Transportation Secretary Arthur Tugade signed a Department Order permanently allowing hatchbacks and subcompact cars for transport network vehicle service (TNVS) operations.
This came after Tugade ordered the Land Transportation Franchising and Regulatory Board (LTFRB) to implement its Memorandum Circular (MC) 2018-005 allowing hatchbacks as part of public transport for three years during a transition period.
The Department of Transportation (DOTr) said that the order would take effect immediately after its publication at the UP Law Center.
The MC allowed hatchback vehicles to operate as TNVS units during the transition period but with a cheaper fare rate and are only allowed to operate within Metro Manila.
However, only hatchbacks that were part of the master list of 55,000 units and whose applications were filed from March 5 to December 15, 2018 were allowed to operate.
DOTr Undersecretary for Road Transport and Infrastructure Mark Richmond de Leon earlier said that the LTFRB will need to amend its MC to permanently allow hatchbacks to operate as TNVS units.
“In bigger metropolitan areas like London and Tokyo, hatchbacks are allowed to operate as public transport. If first-world countries and cities allow it, why can’t we? These vehicles are more fuel-efficient and, thus, are good for the environment,” De Leon said.
“We are giving the commuters their transport options. Kung gusto niya na mas mura ang biyahe niya, mag-hatchback siya(If they want cheaper fare, they can choose a hatchback),” he added.
Meanwhile, in a statement, Grab welcomed the DOTr directive, even as it asked the LTFRB to allow pilot testing for TNVS hatchbacks. “We are grateful to Secretary Arthur Tugade for this directive. It shows his magnanimity and a deep sense of fairness for all those involved. Grab has been coordinating with the Land Transportation Franchising and Regulatory Board and the DOTr to resolve hatchbacks issues,” said Grab Philippines president Brian Cu.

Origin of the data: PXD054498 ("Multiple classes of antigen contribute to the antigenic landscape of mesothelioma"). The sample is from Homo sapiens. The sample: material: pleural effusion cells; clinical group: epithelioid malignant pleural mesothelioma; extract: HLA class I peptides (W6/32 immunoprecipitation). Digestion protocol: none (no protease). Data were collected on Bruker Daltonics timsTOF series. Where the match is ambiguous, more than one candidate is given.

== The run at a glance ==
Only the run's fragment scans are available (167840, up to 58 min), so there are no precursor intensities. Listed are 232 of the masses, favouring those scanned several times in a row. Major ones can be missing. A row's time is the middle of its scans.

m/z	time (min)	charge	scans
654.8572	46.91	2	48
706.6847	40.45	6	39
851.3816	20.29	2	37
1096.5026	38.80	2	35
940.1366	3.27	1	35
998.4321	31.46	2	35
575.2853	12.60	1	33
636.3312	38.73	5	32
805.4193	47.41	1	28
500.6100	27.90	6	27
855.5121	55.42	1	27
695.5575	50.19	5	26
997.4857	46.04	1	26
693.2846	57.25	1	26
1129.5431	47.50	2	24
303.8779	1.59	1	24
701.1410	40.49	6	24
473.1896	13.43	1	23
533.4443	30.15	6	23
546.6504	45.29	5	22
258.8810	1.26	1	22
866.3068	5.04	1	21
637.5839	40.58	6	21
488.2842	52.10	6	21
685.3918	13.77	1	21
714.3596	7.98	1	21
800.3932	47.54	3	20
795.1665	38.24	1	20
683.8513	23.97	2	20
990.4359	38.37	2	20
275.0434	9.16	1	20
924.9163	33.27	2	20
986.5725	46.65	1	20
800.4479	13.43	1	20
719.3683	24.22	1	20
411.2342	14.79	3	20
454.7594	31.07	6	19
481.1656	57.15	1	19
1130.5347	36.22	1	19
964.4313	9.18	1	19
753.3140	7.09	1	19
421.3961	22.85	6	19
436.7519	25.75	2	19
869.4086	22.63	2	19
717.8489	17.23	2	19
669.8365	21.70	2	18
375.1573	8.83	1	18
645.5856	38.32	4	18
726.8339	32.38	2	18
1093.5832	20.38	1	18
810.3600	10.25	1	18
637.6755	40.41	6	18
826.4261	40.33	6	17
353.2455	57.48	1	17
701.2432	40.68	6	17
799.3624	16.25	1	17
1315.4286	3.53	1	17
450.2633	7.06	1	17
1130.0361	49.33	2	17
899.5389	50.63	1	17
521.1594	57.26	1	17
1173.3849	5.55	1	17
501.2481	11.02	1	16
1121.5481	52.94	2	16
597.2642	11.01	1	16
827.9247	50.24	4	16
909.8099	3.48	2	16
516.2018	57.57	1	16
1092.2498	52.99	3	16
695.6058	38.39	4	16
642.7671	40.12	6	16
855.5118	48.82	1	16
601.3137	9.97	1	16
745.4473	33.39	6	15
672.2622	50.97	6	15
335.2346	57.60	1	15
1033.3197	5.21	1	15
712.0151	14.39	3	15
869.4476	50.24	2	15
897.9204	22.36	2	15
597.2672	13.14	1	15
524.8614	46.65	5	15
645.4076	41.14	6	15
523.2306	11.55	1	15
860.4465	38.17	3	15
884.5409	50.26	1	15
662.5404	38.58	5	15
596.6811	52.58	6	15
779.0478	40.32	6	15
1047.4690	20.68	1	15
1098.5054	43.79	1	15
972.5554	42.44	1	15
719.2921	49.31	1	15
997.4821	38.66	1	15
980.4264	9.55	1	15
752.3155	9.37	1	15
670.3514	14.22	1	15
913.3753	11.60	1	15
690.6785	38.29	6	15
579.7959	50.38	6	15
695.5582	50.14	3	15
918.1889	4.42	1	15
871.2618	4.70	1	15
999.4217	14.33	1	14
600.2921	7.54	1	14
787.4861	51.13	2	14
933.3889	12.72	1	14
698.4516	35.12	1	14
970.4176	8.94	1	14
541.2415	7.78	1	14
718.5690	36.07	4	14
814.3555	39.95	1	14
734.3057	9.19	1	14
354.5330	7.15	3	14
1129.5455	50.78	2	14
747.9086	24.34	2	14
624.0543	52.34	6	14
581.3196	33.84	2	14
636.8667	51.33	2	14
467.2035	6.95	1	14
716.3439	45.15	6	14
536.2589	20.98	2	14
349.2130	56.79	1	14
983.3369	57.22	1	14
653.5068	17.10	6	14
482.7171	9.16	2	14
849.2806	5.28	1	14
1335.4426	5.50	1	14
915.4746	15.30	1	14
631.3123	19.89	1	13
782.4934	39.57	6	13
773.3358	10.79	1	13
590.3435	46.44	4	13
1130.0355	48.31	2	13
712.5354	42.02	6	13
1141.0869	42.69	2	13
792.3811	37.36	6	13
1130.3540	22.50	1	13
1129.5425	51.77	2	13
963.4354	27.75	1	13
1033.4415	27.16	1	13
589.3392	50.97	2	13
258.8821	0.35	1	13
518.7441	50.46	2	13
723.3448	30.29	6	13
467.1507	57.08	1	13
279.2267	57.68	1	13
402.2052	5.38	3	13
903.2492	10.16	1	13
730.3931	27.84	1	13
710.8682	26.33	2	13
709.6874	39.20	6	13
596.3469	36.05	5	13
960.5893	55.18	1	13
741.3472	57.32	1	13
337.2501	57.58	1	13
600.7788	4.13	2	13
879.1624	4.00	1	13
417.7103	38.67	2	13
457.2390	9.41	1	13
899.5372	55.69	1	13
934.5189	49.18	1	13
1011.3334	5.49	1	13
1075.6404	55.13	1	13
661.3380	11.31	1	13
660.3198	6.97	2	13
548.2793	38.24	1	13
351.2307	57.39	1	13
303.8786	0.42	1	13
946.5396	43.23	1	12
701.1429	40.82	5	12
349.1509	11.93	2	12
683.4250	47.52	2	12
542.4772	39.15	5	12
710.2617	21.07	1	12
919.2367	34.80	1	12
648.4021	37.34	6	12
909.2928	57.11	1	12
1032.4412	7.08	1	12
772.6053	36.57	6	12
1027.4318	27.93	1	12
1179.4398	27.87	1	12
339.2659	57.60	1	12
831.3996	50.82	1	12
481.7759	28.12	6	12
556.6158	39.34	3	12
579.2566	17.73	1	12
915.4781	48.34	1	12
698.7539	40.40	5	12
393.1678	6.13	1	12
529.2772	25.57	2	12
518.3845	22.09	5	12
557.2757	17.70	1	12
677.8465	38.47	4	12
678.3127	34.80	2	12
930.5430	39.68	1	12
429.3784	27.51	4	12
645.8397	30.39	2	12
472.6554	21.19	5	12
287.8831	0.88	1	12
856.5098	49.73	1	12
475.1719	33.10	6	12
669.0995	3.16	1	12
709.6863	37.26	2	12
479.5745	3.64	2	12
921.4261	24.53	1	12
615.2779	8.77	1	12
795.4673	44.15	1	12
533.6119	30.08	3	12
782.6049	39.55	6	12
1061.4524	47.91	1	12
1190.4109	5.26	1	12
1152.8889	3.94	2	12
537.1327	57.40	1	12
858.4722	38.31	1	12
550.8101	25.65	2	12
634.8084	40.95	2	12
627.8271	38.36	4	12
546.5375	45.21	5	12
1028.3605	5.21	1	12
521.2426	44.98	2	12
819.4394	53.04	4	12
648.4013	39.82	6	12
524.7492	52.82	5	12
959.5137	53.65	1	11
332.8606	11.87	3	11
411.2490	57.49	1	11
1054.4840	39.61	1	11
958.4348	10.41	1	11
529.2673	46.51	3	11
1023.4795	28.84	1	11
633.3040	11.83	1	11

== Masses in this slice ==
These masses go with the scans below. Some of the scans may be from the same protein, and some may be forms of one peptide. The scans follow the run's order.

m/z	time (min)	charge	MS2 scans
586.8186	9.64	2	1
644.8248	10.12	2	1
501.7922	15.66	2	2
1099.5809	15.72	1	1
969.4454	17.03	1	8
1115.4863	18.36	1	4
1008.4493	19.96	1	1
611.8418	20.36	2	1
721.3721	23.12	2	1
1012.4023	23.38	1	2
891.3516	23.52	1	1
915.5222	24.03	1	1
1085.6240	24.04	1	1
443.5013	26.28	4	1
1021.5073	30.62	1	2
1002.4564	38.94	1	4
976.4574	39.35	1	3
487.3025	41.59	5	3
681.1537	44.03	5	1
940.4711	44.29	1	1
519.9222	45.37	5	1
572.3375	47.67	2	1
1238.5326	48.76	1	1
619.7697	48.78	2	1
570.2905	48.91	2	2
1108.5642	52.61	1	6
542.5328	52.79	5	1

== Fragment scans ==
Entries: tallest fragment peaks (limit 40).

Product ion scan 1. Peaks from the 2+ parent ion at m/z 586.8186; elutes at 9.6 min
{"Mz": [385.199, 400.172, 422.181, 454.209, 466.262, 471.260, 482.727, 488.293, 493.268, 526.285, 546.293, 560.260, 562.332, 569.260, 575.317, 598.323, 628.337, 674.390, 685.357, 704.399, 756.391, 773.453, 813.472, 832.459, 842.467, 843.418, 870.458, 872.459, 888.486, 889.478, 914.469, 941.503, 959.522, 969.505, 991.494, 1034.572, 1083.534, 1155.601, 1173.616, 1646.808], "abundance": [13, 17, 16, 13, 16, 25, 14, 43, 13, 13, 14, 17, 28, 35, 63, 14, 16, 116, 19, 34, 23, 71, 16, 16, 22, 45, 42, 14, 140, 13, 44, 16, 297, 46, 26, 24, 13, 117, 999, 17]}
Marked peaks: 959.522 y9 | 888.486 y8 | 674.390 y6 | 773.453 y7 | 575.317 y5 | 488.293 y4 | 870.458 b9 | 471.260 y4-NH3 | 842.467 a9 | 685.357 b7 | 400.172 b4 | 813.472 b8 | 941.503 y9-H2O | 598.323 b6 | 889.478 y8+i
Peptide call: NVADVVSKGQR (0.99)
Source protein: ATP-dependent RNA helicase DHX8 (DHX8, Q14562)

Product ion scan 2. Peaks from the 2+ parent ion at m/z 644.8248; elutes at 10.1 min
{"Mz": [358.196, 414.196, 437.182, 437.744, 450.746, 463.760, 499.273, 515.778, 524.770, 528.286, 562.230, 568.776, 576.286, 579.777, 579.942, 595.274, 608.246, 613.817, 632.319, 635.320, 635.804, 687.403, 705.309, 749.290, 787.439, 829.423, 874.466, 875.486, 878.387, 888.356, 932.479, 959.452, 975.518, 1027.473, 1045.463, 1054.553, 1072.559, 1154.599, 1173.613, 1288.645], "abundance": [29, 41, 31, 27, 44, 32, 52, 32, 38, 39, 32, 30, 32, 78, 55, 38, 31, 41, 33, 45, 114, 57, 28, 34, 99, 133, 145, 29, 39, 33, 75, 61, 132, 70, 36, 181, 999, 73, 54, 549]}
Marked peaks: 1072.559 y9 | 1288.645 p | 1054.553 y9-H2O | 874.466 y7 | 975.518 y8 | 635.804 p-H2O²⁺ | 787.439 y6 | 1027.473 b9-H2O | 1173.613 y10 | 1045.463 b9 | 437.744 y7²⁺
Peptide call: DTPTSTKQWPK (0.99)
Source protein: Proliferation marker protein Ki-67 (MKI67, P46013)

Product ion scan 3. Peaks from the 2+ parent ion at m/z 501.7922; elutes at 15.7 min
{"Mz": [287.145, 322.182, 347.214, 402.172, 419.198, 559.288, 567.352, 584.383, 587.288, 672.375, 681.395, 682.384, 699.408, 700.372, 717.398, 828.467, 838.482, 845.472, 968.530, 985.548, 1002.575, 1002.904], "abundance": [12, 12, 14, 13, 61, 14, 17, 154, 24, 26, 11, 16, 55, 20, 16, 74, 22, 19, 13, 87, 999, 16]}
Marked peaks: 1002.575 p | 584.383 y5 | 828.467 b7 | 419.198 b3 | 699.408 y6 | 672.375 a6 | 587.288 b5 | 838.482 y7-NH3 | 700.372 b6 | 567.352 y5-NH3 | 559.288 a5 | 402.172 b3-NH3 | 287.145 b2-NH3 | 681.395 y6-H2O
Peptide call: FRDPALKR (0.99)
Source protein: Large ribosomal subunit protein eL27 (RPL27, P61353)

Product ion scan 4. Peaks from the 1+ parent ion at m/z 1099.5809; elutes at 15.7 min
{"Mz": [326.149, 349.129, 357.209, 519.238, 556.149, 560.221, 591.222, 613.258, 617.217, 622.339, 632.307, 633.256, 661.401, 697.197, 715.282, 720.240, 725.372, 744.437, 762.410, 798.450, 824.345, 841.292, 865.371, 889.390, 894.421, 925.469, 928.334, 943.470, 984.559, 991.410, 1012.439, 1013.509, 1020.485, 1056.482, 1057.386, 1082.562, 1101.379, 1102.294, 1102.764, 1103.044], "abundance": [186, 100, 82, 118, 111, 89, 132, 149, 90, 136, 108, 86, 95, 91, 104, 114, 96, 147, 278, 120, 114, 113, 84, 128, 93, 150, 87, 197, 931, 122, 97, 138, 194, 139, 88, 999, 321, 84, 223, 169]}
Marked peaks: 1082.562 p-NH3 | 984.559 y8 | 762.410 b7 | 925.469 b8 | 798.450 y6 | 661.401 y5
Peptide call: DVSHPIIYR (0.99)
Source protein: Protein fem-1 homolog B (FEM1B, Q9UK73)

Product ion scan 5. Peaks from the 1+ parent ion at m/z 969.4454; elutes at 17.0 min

The country’s leading transportation network company had campaigned for hatchbacks not to be purged from the master list, saying that “safety is never compromised in either hatchbacks or sedan as most, if not all vehicles sold in the market today conform to international standards of safety and roadworthiness.”
Grab Philippines public affairs head Leo Gonzales said in the letter sent to the DOTr: “A hatchback is a vehicle with a hatch-type rear door that opens upwards and often a shared volume for the passenger and cargo areas. The essential difference between hatchbacks and sedans is the trunk and engine displacement. Generally, a sedan’s cargo space is a separate compartment. On the other hand, hatchbacks have no divide between the rear seats and cargo space allowing for ample storage. Therefore, hatchbacks and sedans are very much alike… In fact, all the vehicles sold in the Philippines including hatchbacks conform to international safety standards called the UNECE standards (United Nations Economic Commission for Europe), to which the Philippines is a signatory,” Gonzales added.
The Grab release noted that “MC 2018-005 expressly states that accredited hatchback units shall be allowed to operate subject to the following conditions: 1. Hatchback units shall be accepted subject to a transition period of three years in order for the peers to recoup their investment. 2. Hatchback units shall only be allowed to operate within Metro Manila.”
Cu said, “Consistent with the DOTr’s statement that hatchback TNVS units provide a more economical option to the public, we propose that hatchbacks be permanently allowed to operate as TNVS.”
Grab also compared the engine displacement of the smallest hatchbacks versus motorcycles – implying that if lesser-displacement two wheelers are allowed to be driven on highways, then bigger-engine vehicles such as hatchbacks should be, too.
“Similar to how the DOTr has approved the pilot implementation of motorcycle taxis for public transport, hatchbacks should be afforded the same opportunity to serve the commuting public on a supervised pilot test,” Cu said. – With Kap Maceda Aguila